Walter Crane, produced an engraving called Capitalist Vampire in 1885 for the Social Democratic Federation, in which a colossal bat, representing ‘capitalism’, ‘religious hypocrisy’ and ‘party politics’ feeds on a worker, whilst socialist forces emerge in the distance to do battle with the vampire.
Whether the Stoker’s Dracula can be considered a socialist novel is doubtful. Stoker himself was socially conservative. The working class hardly feature in the novel, and those that do are essentially caricatures of reality. Yet it is a narrative about exploitation, and the use and abuse of power, as much as a tale about vampires.
The gothic novel appealed to many nineteenth-century Irish writers such as Maria Edgeworth, Charles Robert Maturin, Sheridan Le Fanu, and Bram Stoker who made an impact on the world of literature in this genre. But this was essentially an Irish Protestant phenomenon that represented the political and social position of the Protestant community in mid-eighteenth-century Ireland. Their sense of being outsiders in Ireland, neither English nor Irish, a displaced community surrounded by hostile alien forces is central to the genre.
Irish Protestant gothic had several unique features. On the one hand, there was a religious element and their investment in what Robert Foster has called ‘Protestant Magic’, which included Freemasonry, folklore and a fascination with madness, the occult, and the supernatural. In Protestant discourse, in mid-eighteenth-century Ireland much was made of the link between vampirism and the Catholic belief in transubstantiation.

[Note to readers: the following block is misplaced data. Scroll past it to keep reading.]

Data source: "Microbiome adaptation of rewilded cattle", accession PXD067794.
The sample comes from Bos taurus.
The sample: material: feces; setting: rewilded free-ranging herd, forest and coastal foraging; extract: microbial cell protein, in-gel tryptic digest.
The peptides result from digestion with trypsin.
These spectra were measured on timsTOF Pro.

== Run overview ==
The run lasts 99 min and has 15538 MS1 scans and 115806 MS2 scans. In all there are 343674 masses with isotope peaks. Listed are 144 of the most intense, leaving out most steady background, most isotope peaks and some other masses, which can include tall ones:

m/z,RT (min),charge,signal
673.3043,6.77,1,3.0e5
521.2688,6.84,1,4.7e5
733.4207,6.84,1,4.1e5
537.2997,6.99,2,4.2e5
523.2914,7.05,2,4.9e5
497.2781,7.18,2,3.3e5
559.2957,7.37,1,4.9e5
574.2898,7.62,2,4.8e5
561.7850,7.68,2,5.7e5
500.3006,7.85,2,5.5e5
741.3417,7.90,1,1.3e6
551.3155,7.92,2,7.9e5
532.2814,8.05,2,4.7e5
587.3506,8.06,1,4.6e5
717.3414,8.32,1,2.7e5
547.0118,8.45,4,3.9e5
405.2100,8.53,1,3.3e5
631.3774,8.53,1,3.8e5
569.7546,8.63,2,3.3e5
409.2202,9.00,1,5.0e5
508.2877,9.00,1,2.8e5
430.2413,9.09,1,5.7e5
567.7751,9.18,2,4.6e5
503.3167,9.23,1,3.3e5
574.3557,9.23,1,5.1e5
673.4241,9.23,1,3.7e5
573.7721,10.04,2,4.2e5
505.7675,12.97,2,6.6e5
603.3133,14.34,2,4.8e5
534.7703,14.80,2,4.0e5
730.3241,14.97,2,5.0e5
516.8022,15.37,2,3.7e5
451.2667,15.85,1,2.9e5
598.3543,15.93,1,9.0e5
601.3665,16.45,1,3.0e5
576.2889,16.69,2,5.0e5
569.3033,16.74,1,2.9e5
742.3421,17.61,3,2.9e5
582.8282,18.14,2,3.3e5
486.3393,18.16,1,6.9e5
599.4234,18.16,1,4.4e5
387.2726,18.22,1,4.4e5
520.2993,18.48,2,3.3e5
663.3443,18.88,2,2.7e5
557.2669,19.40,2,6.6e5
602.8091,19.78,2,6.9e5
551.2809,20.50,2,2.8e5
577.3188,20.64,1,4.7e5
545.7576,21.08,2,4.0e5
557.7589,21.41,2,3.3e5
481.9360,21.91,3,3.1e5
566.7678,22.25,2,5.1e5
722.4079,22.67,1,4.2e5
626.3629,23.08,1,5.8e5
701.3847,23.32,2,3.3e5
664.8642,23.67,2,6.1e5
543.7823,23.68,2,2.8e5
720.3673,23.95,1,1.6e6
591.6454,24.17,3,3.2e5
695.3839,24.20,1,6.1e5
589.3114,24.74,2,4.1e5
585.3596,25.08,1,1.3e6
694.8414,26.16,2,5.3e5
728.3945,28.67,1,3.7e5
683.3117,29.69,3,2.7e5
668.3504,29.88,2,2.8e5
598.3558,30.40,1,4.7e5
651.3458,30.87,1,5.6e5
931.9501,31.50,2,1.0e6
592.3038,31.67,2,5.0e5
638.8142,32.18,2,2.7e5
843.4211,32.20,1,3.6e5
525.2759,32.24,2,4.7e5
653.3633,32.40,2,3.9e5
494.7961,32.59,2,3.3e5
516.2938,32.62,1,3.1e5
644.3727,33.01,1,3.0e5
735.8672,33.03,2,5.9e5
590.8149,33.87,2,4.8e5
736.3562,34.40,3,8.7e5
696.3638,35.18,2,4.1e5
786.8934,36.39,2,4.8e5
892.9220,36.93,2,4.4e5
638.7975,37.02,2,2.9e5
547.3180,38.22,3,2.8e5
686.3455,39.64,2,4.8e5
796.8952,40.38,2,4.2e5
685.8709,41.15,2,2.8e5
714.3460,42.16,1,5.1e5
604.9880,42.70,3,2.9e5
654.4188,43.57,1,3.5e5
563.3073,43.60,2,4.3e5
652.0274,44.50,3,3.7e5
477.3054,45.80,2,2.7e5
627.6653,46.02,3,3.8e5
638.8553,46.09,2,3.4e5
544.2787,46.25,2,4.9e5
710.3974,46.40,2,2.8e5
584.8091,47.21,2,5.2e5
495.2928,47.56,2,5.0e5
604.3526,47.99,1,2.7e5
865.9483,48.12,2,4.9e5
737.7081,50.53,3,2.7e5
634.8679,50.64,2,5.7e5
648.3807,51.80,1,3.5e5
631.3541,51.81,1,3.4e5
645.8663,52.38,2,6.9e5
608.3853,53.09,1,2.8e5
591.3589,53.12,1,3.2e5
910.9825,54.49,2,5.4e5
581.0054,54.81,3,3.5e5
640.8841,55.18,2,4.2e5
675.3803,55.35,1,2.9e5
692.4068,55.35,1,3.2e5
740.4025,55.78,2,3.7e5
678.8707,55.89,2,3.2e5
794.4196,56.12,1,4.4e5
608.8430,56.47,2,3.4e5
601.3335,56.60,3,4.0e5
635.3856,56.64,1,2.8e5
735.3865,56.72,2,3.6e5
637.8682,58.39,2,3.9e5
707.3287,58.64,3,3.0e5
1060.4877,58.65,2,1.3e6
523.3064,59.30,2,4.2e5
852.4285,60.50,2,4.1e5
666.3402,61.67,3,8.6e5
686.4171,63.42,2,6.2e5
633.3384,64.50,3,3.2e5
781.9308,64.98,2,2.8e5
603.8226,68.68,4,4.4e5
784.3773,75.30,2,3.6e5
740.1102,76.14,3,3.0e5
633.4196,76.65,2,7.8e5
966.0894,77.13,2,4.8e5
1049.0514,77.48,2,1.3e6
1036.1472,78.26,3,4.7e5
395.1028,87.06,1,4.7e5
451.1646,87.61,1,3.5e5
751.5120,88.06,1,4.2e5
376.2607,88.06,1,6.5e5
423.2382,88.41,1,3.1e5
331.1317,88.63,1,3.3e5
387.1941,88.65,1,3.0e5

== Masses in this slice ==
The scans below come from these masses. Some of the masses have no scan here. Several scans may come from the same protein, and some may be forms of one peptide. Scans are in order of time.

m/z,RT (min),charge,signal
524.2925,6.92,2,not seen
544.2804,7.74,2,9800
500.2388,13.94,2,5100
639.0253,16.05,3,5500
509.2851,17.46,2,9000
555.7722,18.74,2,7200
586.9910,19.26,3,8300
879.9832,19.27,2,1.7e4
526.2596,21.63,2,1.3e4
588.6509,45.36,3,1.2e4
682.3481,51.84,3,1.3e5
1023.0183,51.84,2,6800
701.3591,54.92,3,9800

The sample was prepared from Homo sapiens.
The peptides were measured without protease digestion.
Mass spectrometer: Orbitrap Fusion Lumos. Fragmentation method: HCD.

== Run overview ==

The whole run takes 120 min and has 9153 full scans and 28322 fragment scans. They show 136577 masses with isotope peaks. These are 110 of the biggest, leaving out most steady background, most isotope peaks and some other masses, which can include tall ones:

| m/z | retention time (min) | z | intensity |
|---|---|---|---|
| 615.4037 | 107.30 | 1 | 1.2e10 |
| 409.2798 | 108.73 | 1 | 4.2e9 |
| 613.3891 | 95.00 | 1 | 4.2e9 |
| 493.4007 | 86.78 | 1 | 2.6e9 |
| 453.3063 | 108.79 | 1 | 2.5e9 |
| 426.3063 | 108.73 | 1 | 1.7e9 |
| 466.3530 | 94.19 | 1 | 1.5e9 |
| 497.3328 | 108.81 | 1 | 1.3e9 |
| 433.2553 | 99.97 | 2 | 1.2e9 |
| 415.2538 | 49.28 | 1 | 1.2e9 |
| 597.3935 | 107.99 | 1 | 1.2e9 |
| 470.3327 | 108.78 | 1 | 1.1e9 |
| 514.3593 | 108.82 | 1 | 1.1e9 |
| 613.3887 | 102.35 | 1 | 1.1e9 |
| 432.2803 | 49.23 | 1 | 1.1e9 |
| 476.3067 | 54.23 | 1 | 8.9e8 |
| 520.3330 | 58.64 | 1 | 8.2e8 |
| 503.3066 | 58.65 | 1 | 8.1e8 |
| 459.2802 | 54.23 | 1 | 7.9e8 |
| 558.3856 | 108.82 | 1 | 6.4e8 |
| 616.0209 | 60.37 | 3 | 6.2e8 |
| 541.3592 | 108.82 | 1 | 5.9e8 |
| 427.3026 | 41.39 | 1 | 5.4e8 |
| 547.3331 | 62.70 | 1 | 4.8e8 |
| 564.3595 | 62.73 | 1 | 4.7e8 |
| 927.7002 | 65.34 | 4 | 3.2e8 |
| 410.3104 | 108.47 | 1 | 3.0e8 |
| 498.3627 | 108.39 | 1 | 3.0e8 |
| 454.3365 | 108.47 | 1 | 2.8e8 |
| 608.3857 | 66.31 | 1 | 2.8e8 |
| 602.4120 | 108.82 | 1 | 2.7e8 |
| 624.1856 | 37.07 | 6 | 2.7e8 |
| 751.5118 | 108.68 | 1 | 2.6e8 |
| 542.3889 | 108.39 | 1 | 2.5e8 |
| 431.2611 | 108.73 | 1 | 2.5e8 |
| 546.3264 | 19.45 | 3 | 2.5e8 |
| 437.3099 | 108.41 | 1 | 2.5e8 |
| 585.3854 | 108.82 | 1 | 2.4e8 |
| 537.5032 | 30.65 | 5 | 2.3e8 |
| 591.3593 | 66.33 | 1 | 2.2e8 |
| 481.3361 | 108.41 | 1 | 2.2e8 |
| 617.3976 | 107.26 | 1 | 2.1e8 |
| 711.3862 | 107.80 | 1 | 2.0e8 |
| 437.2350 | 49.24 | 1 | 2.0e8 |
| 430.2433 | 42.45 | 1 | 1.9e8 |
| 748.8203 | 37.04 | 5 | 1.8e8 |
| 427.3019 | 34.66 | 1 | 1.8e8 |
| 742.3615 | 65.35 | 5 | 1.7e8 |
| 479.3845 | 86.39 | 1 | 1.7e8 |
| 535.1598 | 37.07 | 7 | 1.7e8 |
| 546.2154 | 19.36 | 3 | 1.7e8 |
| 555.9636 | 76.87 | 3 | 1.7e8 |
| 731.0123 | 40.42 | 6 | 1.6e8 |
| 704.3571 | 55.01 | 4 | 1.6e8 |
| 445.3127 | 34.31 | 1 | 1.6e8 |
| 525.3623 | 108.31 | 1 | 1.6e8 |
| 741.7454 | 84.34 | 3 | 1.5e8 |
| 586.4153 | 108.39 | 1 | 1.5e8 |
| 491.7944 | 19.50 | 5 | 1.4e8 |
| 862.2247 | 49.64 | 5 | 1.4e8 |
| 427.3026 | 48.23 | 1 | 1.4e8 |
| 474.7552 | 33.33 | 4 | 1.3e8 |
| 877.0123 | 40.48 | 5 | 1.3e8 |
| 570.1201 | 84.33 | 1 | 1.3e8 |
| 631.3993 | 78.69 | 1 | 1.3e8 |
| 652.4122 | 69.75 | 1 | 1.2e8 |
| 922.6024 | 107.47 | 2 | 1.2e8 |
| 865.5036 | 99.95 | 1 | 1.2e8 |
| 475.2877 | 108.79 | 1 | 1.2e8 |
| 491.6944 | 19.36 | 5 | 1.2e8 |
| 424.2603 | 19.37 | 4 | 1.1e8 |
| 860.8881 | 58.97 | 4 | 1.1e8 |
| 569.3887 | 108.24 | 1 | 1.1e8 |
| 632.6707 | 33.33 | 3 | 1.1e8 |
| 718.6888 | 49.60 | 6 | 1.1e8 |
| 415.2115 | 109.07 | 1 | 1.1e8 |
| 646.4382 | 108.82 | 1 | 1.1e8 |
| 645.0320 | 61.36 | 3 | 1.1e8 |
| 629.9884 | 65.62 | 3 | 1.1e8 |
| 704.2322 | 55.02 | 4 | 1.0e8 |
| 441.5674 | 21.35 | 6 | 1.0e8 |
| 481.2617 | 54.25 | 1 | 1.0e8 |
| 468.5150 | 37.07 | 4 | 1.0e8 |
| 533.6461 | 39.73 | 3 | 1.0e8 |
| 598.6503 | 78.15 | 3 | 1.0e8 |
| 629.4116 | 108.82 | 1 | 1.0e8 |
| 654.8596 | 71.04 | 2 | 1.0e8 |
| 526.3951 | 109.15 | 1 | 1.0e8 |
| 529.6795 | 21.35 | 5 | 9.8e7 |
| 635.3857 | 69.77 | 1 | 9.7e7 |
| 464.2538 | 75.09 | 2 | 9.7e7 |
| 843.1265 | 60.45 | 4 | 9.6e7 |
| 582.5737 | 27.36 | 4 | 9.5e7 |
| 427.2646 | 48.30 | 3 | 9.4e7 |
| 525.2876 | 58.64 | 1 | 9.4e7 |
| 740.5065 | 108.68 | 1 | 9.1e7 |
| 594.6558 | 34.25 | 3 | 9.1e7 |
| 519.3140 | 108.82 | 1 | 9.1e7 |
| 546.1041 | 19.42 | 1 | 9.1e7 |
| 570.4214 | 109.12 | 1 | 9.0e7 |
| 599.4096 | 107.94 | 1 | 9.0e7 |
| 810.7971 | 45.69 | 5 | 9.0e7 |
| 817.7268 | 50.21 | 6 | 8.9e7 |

The second element was their fear of retribution from the displaced Catholic peasantry. The Whiteboys, an agrarian secret society, whose slogan was ‘we will know you by night, but you will not know us by day’, took their revenge on the landlords during the darkness of night by maiming their cattle, looting and fire-setting on their estates.
All of these fears, of the dark, of hostile forces, of blood sacrifice in Catholic belief fed into the vampire myth that was so popular with Irish Protestant Gothic writers, who were, in turn, instrumental in establishing the gothic novel as an international genre.
As in all of the great gothic novels, the vampires of capitalism unwillingly undermine the very system that has made them rich and powerful. Marx extended the vampire analogy when he says they are ‘acting as their own gravediggers’. It is up to us to drive a stake through the heart of vampire capitalism and bury it forever.